Yellowhead Highway (Highway #16)
The Yellowhead Highway stretches 1,840 miles east to west from British Columbia to Manitoba. We met up with it in Prince George and traveled 446 miles west to Prince Rupert. The Yellowhead is paved and has easy accessibility to gas, camping, shopping, restaurants, etc. The small towns lining the Yellowhead are charming and the local fishing is some of the best in British Columbia (or so we’re told).
HIGHLIGHT: PRINCE GEORGE, RAILWAY & FORESTRY MUSEUM
Get ready to nerd out over old machinery! This outdoor museum serves as a rusty graveyard for retired trains, plows, chainsaws, tractors and a few monstrous machines you never even knew existed. You can stumble around the old machines for hours, reading plaques and peeking inside the rusty old carriages. For the love of God… BRING MOSQUITO REPELLENT! Whether you believe in DEET or not (I personally stay away from the stuff), protect yourself from those vicious blood suckers.
While we’re on the subject, Guillaume and I found the insect population pretty unbearable in certain parts of British Columbia. So much so that I actually considered buying a hideous mosquito net body suit! No exactly fashionable… I might as well tattoo “weak tourist” on my forehead. Instead we endured the painful bites, spent $100 on natural repellants, wore ear plugs at night to drown out the neurotic buzzing and only opened the door when absolutely necessary. One night Guillaume and I went on a murderous rampage in our loft, killing hundreds of mosquitos in what is now remembered as the “Battle of Bloody Smears.” After we composed ourselves, the mosquito graveyard was cleaned up and I was able to sleep in peace. What a night! Reminded me of our time in the Everglades National Park.
HIGHLIGHT: KSAN HISTORICAL VILLAGE
For a little Gitxsan culture and history, we stopped off at Ksan Historical Village near Old Hazelton to tour the native buildings and see the totem poles. Tip: Pay for the guided tour. The entrance fee will NOT get you inside any of the historic buildings, only tour participants are allowed inside.
The Taltzen Lake Recreational Site was secluded and located next to a lily pad covered lake. A nice couple at a nearby site offered to let us borrow their canoe, so the three of us went for a paddle!
HIGHLIGHT: TERRACE (for fishing)
Terrace is “God’s Country for Fishing” as one local described, so we camped at a Recreational Site near a popular fishing creek and tried our luck. We saw beavers and bears and collected several hundred mosquitos, but no fish! Guess we were a little early in the season.
The Yellowhead Highay continues to Prince Rupert, and the drive is absolutely stunning! We danced our tiny house along the Skeena River while snow capped mountains towered proudly in the distance. Rest stops were readily available, so it was easy to pull over for a photo or picnic.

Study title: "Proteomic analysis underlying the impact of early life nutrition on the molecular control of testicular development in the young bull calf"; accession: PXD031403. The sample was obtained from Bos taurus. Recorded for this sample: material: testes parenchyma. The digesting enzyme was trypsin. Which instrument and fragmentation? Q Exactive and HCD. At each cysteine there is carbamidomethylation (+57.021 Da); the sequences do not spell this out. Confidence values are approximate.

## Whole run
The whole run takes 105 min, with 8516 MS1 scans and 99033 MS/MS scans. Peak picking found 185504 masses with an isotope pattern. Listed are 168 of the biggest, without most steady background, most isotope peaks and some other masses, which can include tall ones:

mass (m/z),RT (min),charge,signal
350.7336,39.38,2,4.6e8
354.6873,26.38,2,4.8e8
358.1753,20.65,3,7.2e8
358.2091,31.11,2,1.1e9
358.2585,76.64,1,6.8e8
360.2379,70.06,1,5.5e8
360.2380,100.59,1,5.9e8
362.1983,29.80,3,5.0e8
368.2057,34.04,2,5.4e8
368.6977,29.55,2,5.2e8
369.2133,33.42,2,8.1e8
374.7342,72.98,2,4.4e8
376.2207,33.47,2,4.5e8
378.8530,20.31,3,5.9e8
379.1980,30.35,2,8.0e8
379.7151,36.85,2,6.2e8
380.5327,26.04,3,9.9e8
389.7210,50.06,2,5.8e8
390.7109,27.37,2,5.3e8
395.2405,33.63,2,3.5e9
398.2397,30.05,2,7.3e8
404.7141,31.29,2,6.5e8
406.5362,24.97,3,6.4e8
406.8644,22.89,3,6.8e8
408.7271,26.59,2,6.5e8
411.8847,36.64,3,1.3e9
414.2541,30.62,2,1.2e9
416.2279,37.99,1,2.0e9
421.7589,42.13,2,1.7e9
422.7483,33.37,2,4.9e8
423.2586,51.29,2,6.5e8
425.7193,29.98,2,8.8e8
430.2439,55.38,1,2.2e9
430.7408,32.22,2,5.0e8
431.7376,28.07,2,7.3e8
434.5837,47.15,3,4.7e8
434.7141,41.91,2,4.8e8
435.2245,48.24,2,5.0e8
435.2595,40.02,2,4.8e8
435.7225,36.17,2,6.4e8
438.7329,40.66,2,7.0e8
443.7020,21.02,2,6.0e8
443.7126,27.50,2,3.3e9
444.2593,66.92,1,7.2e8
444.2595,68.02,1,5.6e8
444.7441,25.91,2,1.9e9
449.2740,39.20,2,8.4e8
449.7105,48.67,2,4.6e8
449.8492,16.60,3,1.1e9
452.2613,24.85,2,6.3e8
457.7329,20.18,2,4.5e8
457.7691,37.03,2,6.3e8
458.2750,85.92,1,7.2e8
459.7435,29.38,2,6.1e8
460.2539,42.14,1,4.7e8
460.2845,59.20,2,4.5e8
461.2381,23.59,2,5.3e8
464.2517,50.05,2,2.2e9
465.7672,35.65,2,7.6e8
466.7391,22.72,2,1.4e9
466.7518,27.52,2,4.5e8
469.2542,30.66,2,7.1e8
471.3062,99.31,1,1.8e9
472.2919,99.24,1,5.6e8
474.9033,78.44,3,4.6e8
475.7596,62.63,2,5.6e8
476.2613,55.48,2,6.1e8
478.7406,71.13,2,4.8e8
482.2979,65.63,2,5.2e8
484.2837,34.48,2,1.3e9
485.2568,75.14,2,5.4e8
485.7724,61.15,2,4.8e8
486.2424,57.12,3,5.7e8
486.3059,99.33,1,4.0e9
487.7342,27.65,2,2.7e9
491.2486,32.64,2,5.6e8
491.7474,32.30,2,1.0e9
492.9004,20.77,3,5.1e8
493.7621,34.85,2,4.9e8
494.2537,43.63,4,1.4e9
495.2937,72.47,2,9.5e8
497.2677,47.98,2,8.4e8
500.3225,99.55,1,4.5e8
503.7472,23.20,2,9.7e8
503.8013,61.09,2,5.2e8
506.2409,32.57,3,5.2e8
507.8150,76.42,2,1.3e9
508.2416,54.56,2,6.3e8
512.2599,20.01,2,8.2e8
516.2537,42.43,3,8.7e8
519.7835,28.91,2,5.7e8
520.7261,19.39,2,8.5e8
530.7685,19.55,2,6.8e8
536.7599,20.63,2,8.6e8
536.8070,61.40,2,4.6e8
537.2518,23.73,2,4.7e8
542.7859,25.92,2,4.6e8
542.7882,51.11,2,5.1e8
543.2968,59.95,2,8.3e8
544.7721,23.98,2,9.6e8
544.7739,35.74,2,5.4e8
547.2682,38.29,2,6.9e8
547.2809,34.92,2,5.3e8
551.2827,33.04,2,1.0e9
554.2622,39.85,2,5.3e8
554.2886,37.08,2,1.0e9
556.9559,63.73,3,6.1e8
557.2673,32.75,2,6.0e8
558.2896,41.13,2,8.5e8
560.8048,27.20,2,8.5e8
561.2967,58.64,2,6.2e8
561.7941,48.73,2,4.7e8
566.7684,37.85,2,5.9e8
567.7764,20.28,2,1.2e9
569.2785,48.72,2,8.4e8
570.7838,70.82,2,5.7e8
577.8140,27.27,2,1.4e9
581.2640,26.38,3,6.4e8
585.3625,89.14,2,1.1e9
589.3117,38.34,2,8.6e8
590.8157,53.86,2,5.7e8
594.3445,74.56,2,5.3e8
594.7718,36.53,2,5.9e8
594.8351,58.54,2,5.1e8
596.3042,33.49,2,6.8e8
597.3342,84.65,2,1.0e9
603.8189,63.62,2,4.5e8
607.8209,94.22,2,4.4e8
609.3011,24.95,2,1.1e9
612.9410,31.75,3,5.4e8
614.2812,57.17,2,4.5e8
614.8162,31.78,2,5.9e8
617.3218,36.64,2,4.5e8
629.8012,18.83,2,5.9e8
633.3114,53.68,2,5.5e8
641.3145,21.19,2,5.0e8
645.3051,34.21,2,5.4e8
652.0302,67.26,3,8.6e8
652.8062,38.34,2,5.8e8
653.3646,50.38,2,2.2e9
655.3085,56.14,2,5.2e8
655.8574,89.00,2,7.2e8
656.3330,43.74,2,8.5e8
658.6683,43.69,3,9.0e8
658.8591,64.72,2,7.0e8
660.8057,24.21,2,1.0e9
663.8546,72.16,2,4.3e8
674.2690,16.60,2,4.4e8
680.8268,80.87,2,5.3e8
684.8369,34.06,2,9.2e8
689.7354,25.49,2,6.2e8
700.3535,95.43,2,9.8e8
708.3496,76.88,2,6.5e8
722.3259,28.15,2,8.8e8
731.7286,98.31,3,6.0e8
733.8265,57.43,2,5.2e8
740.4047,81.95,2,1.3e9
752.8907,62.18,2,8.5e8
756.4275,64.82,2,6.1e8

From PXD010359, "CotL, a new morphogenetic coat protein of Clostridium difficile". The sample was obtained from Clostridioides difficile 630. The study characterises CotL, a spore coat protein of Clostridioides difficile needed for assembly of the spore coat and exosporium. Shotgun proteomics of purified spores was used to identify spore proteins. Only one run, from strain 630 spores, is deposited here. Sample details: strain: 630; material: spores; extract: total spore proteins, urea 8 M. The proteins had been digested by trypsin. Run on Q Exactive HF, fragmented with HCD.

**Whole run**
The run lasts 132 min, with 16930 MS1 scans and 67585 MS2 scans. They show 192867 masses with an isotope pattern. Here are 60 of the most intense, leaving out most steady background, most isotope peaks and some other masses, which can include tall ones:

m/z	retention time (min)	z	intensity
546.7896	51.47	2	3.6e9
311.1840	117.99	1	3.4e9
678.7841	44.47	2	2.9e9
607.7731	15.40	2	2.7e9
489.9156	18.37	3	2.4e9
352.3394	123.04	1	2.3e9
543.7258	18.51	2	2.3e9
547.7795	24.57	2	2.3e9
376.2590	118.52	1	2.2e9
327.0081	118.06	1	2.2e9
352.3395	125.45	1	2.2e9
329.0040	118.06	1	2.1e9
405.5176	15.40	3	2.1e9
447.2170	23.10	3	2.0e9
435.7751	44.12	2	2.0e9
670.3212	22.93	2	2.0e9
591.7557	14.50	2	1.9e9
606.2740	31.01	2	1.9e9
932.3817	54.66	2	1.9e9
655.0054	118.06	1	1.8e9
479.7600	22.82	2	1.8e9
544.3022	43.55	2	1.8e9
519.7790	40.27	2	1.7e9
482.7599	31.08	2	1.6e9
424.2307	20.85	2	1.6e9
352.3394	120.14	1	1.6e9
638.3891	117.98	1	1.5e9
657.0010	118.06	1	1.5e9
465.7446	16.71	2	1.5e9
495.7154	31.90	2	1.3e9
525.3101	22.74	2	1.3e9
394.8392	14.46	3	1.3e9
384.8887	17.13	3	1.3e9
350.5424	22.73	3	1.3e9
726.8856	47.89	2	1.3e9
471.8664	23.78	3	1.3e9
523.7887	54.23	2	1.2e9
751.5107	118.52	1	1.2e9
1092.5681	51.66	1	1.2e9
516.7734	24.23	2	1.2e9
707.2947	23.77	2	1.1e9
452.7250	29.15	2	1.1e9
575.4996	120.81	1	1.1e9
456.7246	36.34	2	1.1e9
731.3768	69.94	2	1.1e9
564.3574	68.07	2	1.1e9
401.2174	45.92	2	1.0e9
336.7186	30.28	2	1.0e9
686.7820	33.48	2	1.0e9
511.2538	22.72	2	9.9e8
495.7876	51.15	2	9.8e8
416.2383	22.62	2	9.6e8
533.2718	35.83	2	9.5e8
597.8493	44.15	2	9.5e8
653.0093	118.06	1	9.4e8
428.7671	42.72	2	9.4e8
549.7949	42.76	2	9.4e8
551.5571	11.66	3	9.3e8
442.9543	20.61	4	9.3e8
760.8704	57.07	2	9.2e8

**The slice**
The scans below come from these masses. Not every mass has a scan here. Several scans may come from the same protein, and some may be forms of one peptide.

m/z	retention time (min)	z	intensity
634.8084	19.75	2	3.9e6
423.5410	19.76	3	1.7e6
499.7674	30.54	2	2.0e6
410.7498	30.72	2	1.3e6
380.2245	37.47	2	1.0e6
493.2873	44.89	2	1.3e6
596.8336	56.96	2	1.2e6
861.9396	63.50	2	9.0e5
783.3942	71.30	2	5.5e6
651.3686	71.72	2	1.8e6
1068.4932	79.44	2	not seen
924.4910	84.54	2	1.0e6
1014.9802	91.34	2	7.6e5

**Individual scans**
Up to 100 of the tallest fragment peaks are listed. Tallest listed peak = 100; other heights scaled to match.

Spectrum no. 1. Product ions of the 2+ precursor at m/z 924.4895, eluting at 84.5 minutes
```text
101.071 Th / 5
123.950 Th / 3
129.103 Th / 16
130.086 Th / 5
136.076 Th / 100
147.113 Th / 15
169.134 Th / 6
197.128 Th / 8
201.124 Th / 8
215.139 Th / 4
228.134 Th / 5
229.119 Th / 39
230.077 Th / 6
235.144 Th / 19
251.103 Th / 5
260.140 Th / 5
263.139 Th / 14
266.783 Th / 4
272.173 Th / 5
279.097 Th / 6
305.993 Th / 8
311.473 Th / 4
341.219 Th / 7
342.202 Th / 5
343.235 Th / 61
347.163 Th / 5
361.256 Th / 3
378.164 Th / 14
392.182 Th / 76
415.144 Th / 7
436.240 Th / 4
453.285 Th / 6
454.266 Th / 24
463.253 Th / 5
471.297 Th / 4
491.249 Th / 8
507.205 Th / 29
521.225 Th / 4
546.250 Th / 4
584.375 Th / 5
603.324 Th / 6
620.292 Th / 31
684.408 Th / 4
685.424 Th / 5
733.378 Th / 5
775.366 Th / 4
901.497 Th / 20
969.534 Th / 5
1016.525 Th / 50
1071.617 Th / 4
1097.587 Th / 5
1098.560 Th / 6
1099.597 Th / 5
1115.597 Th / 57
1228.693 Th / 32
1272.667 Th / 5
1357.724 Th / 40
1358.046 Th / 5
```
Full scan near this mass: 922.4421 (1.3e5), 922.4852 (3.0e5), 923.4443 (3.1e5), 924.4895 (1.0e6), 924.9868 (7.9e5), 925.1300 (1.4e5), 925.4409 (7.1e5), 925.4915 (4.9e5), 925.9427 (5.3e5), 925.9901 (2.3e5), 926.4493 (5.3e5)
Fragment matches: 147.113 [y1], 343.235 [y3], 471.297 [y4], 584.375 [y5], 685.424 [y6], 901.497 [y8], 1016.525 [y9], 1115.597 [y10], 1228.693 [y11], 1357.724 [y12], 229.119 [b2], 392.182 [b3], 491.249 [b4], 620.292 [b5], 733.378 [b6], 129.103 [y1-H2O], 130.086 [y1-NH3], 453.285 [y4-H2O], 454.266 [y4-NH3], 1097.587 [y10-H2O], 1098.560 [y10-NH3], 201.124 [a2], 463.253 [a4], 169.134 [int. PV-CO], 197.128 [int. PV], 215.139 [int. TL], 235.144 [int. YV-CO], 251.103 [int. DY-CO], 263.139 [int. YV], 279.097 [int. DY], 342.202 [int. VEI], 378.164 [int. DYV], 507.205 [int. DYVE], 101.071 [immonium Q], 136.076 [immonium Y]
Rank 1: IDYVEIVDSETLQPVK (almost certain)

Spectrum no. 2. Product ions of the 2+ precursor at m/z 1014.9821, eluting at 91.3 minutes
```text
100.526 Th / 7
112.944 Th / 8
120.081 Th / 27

HIGHLIGHT: PRINCE RUPERT
Prince Rupert is a tiny coastal city with a quirky downtown. Cow Bay, a wacky section of downtown, synchronizes their retail and restaurants around a simple theme. Can you guess what it is?? Yep, COWS! Several shops have embraced the motif, using cattle-puns for their shop names. For example, “Cowpuccinos” is the name of Cow Bay’s coffee shop.
Prince Rupert is not a cheap city, so Guillaume and I did what we do best – went on a free hike! I’m honestly not sure the name of the hike, but you can find it just by asking at the Visitor Center. After a short trek through the forest the trail met up with a gravel forest road and eventually intersected with a short trail, which lead to an overlook of the harbor. Another trail called the “Thousand Steps” also leads to this same lookout, but it was overgrown. The sun finally set over Prince Rupert at about 11pm, and we hiked back in the twilight.
Next Highway Navigation: Stewart/Cassiar Highway
*Navigating to Alaska: Sea to Sky Highway
*Tiny House Camping Options in British Columbia
I like the flip down bench from the THGJ sign! Very good idea. I also noticed you recently added the porch post, which is cool and curves the proper direction to allow room on the porch. Curious if you did so because you felt that you needed more support in that corner of the house or if its more for character? I was planning on opting out of doing a post on mine but have a slight concern that I could use the extra support in that area and dont want a knee brace.
Thanks, glad you like our additions. The porch post is only for aesthetics though and some handle support. There is no really need for a structural support there (in the tumbleweed plans at least).
Beautiful, beautiful photos, thank you.